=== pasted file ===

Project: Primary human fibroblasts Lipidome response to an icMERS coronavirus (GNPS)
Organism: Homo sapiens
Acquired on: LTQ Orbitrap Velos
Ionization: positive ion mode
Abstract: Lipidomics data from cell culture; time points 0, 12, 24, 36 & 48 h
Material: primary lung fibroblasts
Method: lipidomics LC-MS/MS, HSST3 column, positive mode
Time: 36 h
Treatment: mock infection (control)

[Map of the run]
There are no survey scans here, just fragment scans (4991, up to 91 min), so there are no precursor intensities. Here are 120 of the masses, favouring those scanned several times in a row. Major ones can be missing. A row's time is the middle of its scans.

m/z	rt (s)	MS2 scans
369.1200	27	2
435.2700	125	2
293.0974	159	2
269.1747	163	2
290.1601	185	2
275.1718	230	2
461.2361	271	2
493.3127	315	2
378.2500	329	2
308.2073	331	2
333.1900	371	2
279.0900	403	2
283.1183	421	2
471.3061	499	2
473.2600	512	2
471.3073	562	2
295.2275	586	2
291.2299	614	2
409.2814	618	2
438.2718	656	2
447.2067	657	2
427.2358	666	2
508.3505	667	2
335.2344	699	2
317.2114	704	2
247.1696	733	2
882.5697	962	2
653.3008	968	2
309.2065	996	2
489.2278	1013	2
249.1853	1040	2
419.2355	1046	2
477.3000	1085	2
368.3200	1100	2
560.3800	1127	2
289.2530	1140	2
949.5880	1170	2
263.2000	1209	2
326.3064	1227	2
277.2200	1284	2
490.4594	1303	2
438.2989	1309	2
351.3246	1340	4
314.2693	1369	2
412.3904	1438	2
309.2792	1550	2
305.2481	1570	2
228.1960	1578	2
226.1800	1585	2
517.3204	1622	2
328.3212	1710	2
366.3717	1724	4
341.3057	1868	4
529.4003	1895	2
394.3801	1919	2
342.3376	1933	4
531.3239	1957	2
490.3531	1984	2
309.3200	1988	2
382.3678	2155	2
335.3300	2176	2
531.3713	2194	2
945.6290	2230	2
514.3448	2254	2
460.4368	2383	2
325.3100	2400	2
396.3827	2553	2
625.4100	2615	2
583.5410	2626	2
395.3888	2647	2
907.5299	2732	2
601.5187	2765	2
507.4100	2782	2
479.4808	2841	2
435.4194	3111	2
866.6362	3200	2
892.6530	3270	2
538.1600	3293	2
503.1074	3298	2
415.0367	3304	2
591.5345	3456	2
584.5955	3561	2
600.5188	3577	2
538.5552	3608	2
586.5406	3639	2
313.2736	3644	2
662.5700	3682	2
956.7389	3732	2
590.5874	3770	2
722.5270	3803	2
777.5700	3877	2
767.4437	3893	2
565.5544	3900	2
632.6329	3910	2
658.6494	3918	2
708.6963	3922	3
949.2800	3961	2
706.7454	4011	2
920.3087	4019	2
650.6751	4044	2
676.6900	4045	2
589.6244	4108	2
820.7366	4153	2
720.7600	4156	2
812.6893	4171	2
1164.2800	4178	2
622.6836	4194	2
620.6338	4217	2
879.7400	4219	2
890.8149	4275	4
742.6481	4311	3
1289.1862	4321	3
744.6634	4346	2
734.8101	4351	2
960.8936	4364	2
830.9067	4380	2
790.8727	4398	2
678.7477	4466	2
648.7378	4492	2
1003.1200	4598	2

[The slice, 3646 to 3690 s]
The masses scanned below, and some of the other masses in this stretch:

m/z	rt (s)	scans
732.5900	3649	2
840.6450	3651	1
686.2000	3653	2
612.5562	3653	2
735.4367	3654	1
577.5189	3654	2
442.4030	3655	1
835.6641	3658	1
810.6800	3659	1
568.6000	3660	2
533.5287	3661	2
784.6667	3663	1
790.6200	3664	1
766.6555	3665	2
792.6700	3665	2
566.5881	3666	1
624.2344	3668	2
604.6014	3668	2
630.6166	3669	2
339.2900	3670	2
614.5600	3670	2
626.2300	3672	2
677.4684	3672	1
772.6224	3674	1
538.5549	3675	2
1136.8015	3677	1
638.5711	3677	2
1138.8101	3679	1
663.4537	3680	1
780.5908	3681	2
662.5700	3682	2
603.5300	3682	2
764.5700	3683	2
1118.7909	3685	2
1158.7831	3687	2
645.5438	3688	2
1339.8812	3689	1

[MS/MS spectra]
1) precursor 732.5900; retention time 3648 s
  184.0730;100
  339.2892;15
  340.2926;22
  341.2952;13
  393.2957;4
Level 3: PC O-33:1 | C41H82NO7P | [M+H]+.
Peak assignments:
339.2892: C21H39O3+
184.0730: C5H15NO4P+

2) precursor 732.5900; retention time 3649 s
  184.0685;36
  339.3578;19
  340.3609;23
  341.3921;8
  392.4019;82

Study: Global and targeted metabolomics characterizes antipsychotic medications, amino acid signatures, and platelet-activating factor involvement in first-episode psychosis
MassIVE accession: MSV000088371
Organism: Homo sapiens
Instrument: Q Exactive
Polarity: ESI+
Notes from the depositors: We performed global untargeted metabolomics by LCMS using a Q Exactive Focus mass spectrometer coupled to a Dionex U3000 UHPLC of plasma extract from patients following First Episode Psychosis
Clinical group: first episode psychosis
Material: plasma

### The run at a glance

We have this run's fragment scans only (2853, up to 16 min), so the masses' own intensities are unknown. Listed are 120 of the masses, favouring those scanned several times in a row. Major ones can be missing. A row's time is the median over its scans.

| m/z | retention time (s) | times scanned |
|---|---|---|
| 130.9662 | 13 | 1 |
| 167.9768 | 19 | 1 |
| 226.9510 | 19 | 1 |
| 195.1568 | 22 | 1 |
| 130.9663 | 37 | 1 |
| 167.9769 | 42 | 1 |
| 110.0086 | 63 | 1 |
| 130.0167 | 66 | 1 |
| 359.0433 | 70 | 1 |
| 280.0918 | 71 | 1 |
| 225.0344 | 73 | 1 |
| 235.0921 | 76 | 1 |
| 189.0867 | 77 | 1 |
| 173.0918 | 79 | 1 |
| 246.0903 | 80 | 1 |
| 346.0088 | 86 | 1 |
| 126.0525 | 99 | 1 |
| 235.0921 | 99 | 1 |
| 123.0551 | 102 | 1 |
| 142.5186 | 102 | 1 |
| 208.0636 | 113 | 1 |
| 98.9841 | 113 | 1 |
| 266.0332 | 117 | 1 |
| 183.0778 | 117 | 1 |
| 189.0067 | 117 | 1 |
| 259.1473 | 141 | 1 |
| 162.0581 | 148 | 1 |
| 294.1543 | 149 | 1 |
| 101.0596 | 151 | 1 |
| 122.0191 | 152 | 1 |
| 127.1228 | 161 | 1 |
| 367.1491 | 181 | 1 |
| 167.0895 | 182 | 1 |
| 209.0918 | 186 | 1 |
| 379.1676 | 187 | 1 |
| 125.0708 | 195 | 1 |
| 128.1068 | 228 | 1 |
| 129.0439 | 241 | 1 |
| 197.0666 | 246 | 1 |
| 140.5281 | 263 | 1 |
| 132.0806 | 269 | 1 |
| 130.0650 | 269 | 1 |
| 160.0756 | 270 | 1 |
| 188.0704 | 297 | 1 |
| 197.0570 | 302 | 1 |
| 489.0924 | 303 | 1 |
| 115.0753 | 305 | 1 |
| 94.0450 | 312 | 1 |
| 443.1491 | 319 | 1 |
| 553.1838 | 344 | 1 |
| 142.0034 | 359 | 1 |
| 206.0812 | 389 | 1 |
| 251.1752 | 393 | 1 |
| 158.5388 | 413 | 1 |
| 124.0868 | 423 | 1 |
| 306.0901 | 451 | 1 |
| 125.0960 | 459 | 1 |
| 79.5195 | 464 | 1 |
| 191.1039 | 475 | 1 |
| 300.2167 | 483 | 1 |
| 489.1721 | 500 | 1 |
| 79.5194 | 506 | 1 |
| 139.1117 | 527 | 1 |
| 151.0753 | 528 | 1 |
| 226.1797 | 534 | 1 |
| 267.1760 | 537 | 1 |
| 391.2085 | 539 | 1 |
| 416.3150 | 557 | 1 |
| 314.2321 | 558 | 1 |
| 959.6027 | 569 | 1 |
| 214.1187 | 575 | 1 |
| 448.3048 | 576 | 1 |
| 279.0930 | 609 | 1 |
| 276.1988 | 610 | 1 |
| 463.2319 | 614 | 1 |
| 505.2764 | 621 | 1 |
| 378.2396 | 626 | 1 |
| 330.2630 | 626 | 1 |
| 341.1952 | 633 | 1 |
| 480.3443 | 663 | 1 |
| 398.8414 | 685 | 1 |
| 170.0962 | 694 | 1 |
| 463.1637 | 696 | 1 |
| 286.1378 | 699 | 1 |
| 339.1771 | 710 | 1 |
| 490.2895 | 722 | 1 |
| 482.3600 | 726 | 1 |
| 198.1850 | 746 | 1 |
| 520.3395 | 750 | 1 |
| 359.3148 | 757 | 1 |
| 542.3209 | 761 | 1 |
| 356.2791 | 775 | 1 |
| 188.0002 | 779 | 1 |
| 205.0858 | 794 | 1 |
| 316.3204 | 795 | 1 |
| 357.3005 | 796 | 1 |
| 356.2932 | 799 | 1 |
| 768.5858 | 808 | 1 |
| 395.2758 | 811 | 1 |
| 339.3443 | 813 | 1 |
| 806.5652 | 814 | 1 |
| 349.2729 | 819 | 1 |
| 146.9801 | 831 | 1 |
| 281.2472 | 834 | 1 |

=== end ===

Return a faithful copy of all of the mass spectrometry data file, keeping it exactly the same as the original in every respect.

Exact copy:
Project: Primary human fibroblasts Lipidome response to an icMERS coronavirus (GNPS)
Organism: Homo sapiens
Acquired on: LTQ Orbitrap Velos
Ionization: positive ion mode
Abstract: Lipidomics data from cell culture; time points 0, 12, 24, 36 & 48 h
Material: primary lung fibroblasts
Method: lipidomics LC-MS/MS, HSST3 column, positive mode
Time: 36 h
Treatment: mock infection (control)

[Map of the run]
There are no survey scans here, just fragment scans (4991, up to 91 min), so there are no precursor intensities. Here are 120 of the masses, favouring those scanned several times in a row. Major ones can be missing. A row's time is the middle of its scans.

m/z	rt (s)	MS2 scans
369.1200	27	2
435.2700	125	2
293.0974	159	2
269.1747	163	2
290.1601	185	2
275.1718	230	2
461.2361	271	2
493.3127	315	2
378.2500	329	2
308.2073	331	2
333.1900	371	2
279.0900	403	2
283.1183	421	2
471.3061	499	2
473.2600	512	2
471.3073	562	2
295.2275	586	2
291.2299	614	2
409.2814	618	2
438.2718	656	2
447.2067	657	2
427.2358	666	2
508.3505	667	2
335.2344	699	2
317.2114	704	2
247.1696	733	2
882.5697	962	2
653.3008	968	2
309.2065	996	2
489.2278	1013	2
249.1853	1040	2
419.2355	1046	2
477.3000	1085	2
368.3200	1100	2
560.3800	1127	2
289.2530	1140	2
949.5880	1170	2
263.2000	1209	2
326.3064	1227	2
277.2200	1284	2
490.4594	1303	2
438.2989	1309	2
351.3246	1340	4
314.2693	1369	2
412.3904	1438	2
309.2792	1550	2
305.2481	1570	2
228.1960	1578	2
226.1800	1585	2
517.3204	1622	2
328.3212	1710	2
366.3717	1724	4
341.3057	1868	4
529.4003	1895	2
394.3801	1919	2
342.3376	1933	4
531.3239	1957	2
490.3531	1984	2
309.3200	1988	2
382.3678	2155	2
335.3300	2176	2
531.3713	2194	2
945.6290	2230	2
514.3448	2254	2
460.4368	2383	2
325.3100	2400	2
396.3827	2553	2
625.4100	2615	2
583.5410	2626	2
395.3888	2647	2
907.5299	2732	2
601.5187	2765	2
507.4100	2782	2
479.4808	2841	2
435.4194	3111	2
866.6362	3200	2
892.6530	3270	2
538.1600	3293	2
503.1074	3298	2
415.0367	3304	2
591.5345	3456	2
584.5955	3561	2
600.5188	3577	2
538.5552	3608	2
586.5406	3639	2
313.2736	3644	2
662.5700	3682	2
956.7389	3732	2
590.5874	3770	2
722.5270	3803	2
777.5700	3877	2
767.4437	3893	2
565.5544	3900	2
632.6329	3910	2
658.6494	3918	2
708.6963	3922	3
949.2800	3961	2
706.7454	4011	2
920.3087	4019	2
650.6751	4044	2
676.6900	4045	2
589.6244	4108	2
820.7366	4153	2
720.7600	4156	2
812.6893	4171	2
1164.2800	4178	2
622.6836	4194	2
620.6338	4217	2
879.7400	4219	2
890.8149	4275	4
742.6481	4311	3
1289.1862	4321	3
744.6634	4346	2
734.8101	4351	2
960.8936	4364	2
830.9067	4380	2
790.8727	4398	2
678.7477	4466	2
648.7378	4492	2
1003.1200	4598	2

[The slice, 3646 to 3690 s]
The masses scanned below, and some of the other masses in this stretch:

m/z	rt (s)	scans
732.5900	3649	2
840.6450	3651	1
686.2000	3653	2
612.5562	3653	2
735.4367	3654	1
577.5189	3654	2
442.4030	3655	1
835.6641	3658	1
810.6800	3659	1
568.6000	3660	2
533.5287	3661	2
784.6667	3663	1
790.6200	3664	1
766.6555	3665	2
792.6700	3665	2
566.5881	3666	1
624.2344	3668	2
604.6014	3668	2
630.6166	3669	2
339.2900	3670	2
614.5600	3670	2
626.2300	3672	2
677.4684	3672	1
772.6224	3674	1
538.5549	3675	2
1136.8015	3677	1
638.5711	3677	2
1138.8101	3679	1
663.4537	3680	1
780.5908	3681	2
662.5700	3682	2
603.5300	3682	2
764.5700	3683	2
1118.7909	3685	2
1158.7831	3687	2
645.5438	3688	2
1339.8812	3689	1

[MS/MS spectra]
1) precursor 732.5900; retention time 3648 s
  184.0730;100
  339.2892;15
  340.2926;22
  341.2952;13
  393.2957;4
Level 3: PC O-33:1 | C41H82NO7P | [M+H]+.
Peak assignments:
339.2892: C21H39O3+
184.0730: C5H15NO4P+

2) precursor 732.5900; retention time 3649 s
  184.0685;36
  339.3578;19
  340.3609;23
  341.3921;8
  392.4019;82

Study: Global and targeted metabolomics characterizes antipsychotic medications, amino acid signatures, and platelet-activating factor involvement in first-episode psychosis
MassIVE accession: MSV000088371
Organism: Homo sapiens
Instrument: Q Exactive
Polarity: ESI+
Notes from the depositors: We performed global untargeted metabolomics by LCMS using a Q Exactive Focus mass spectrometer coupled to a Dionex U3000 UHPLC of plasma extract from patients following First Episode Psychosis
Clinical group: first episode psychosis
Material: plasma

### The run at a glance

We have this run's fragment scans only (2853, up to 16 min), so the masses' own intensities are unknown. Listed are 120 of the masses, favouring those scanned several times in a row. Major ones can be missing. A row's time is the median over its scans.

| m/z | retention time (s) | times scanned |
|---|---|---|
| 130.9662 | 13 | 1 |
| 167.9768 | 19 | 1 |
| 226.9510 | 19 | 1 |
| 195.1568 | 22 | 1 |
| 130.9663 | 37 | 1 |
| 167.9769 | 42 | 1 |
| 110.0086 | 63 | 1 |
| 130.0167 | 66 | 1 |
| 359.0433 | 70 | 1 |
| 280.0918 | 71 | 1 |
| 225.0344 | 73 | 1 |
| 235.0921 | 76 | 1 |
| 189.0867 | 77 | 1 |
| 173.0918 | 79 | 1 |
| 246.0903 | 80 | 1 |
| 346.0088 | 86 | 1 |
| 126.0525 | 99 | 1 |
| 235.0921 | 99 | 1 |
| 123.0551 | 102 | 1 |
| 142.5186 | 102 | 1 |
| 208.0636 | 113 | 1 |
| 98.9841 | 113 | 1 |
| 266.0332 | 117 | 1 |
| 183.0778 | 117 | 1 |
| 189.0067 | 117 | 1 |
| 259.1473 | 141 | 1 |
| 162.0581 | 148 | 1 |
| 294.1543 | 149 | 1 |
| 101.0596 | 151 | 1 |
| 122.0191 | 152 | 1 |
| 127.1228 | 161 | 1 |
| 367.1491 | 181 | 1 |
| 167.0895 | 182 | 1 |
| 209.0918 | 186 | 1 |
| 379.1676 | 187 | 1 |
| 125.0708 | 195 | 1 |
| 128.1068 | 228 | 1 |
| 129.0439 | 241 | 1 |
| 197.0666 | 246 | 1 |
| 140.5281 | 263 | 1 |
| 132.0806 | 269 | 1 |
| 130.0650 | 269 | 1 |
| 160.0756 | 270 | 1 |
| 188.0704 | 297 | 1 |
| 197.0570 | 302 | 1 |
| 489.0924 | 303 | 1 |
| 115.0753 | 305 | 1 |
| 94.0450 | 312 | 1 |
| 443.1491 | 319 | 1 |
| 553.1838 | 344 | 1 |
| 142.0034 | 359 | 1 |
| 206.0812 | 389 | 1 |
| 251.1752 | 393 | 1 |
| 158.5388 | 413 | 1 |
| 124.0868 | 423 | 1 |
| 306.0901 | 451 | 1 |
| 125.0960 | 459 | 1 |
| 79.5195 | 464 | 1 |
| 191.1039 | 475 | 1 |
| 300.2167 | 483 | 1 |
| 489.1721 | 500 | 1 |
| 79.5194 | 506 | 1 |
| 139.1117 | 527 | 1 |
| 151.0753 | 528 | 1 |
| 226.1797 | 534 | 1 |
| 267.1760 | 537 | 1 |
| 391.2085 | 539 | 1 |
| 416.3150 | 557 | 1 |
| 314.2321 | 558 | 1 |
| 959.6027 | 569 | 1 |
| 214.1187 | 575 | 1 |
| 448.3048 | 576 | 1 |
| 279.0930 | 609 | 1 |
| 276.1988 | 610 | 1 |
| 463.2319 | 614 | 1 |
| 505.2764 | 621 | 1 |
| 378.2396 | 626 | 1 |
| 330.2630 | 626 | 1 |
| 341.1952 | 633 | 1 |
| 480.3443 | 663 | 1 |
| 398.8414 | 685 | 1 |
| 170.0962 | 694 | 1 |
| 463.1637 | 696 | 1 |
| 286.1378 | 699 | 1 |
| 339.1771 | 710 | 1 |
| 490.2895 | 722 | 1 |
| 482.3600 | 726 | 1 |
| 198.1850 | 746 | 1 |
| 520.3395 | 750 | 1 |
| 359.3148 | 757 | 1 |
| 542.3209 | 761 | 1 |
| 356.2791 | 775 | 1 |
| 188.0002 | 779 | 1 |
| 205.0858 | 794 | 1 |
| 316.3204 | 795 | 1 |
| 357.3005 | 796 | 1 |
| 356.2932 | 799 | 1 |
| 768.5858 | 808 | 1 |
| 395.2758 | 811 | 1 |
| 339.3443 | 813 | 1 |
| 806.5652 | 814 | 1 |
| 349.2729 | 819 | 1 |
| 146.9801 | 831 | 1 |
| 281.2472 | 834 | 1 |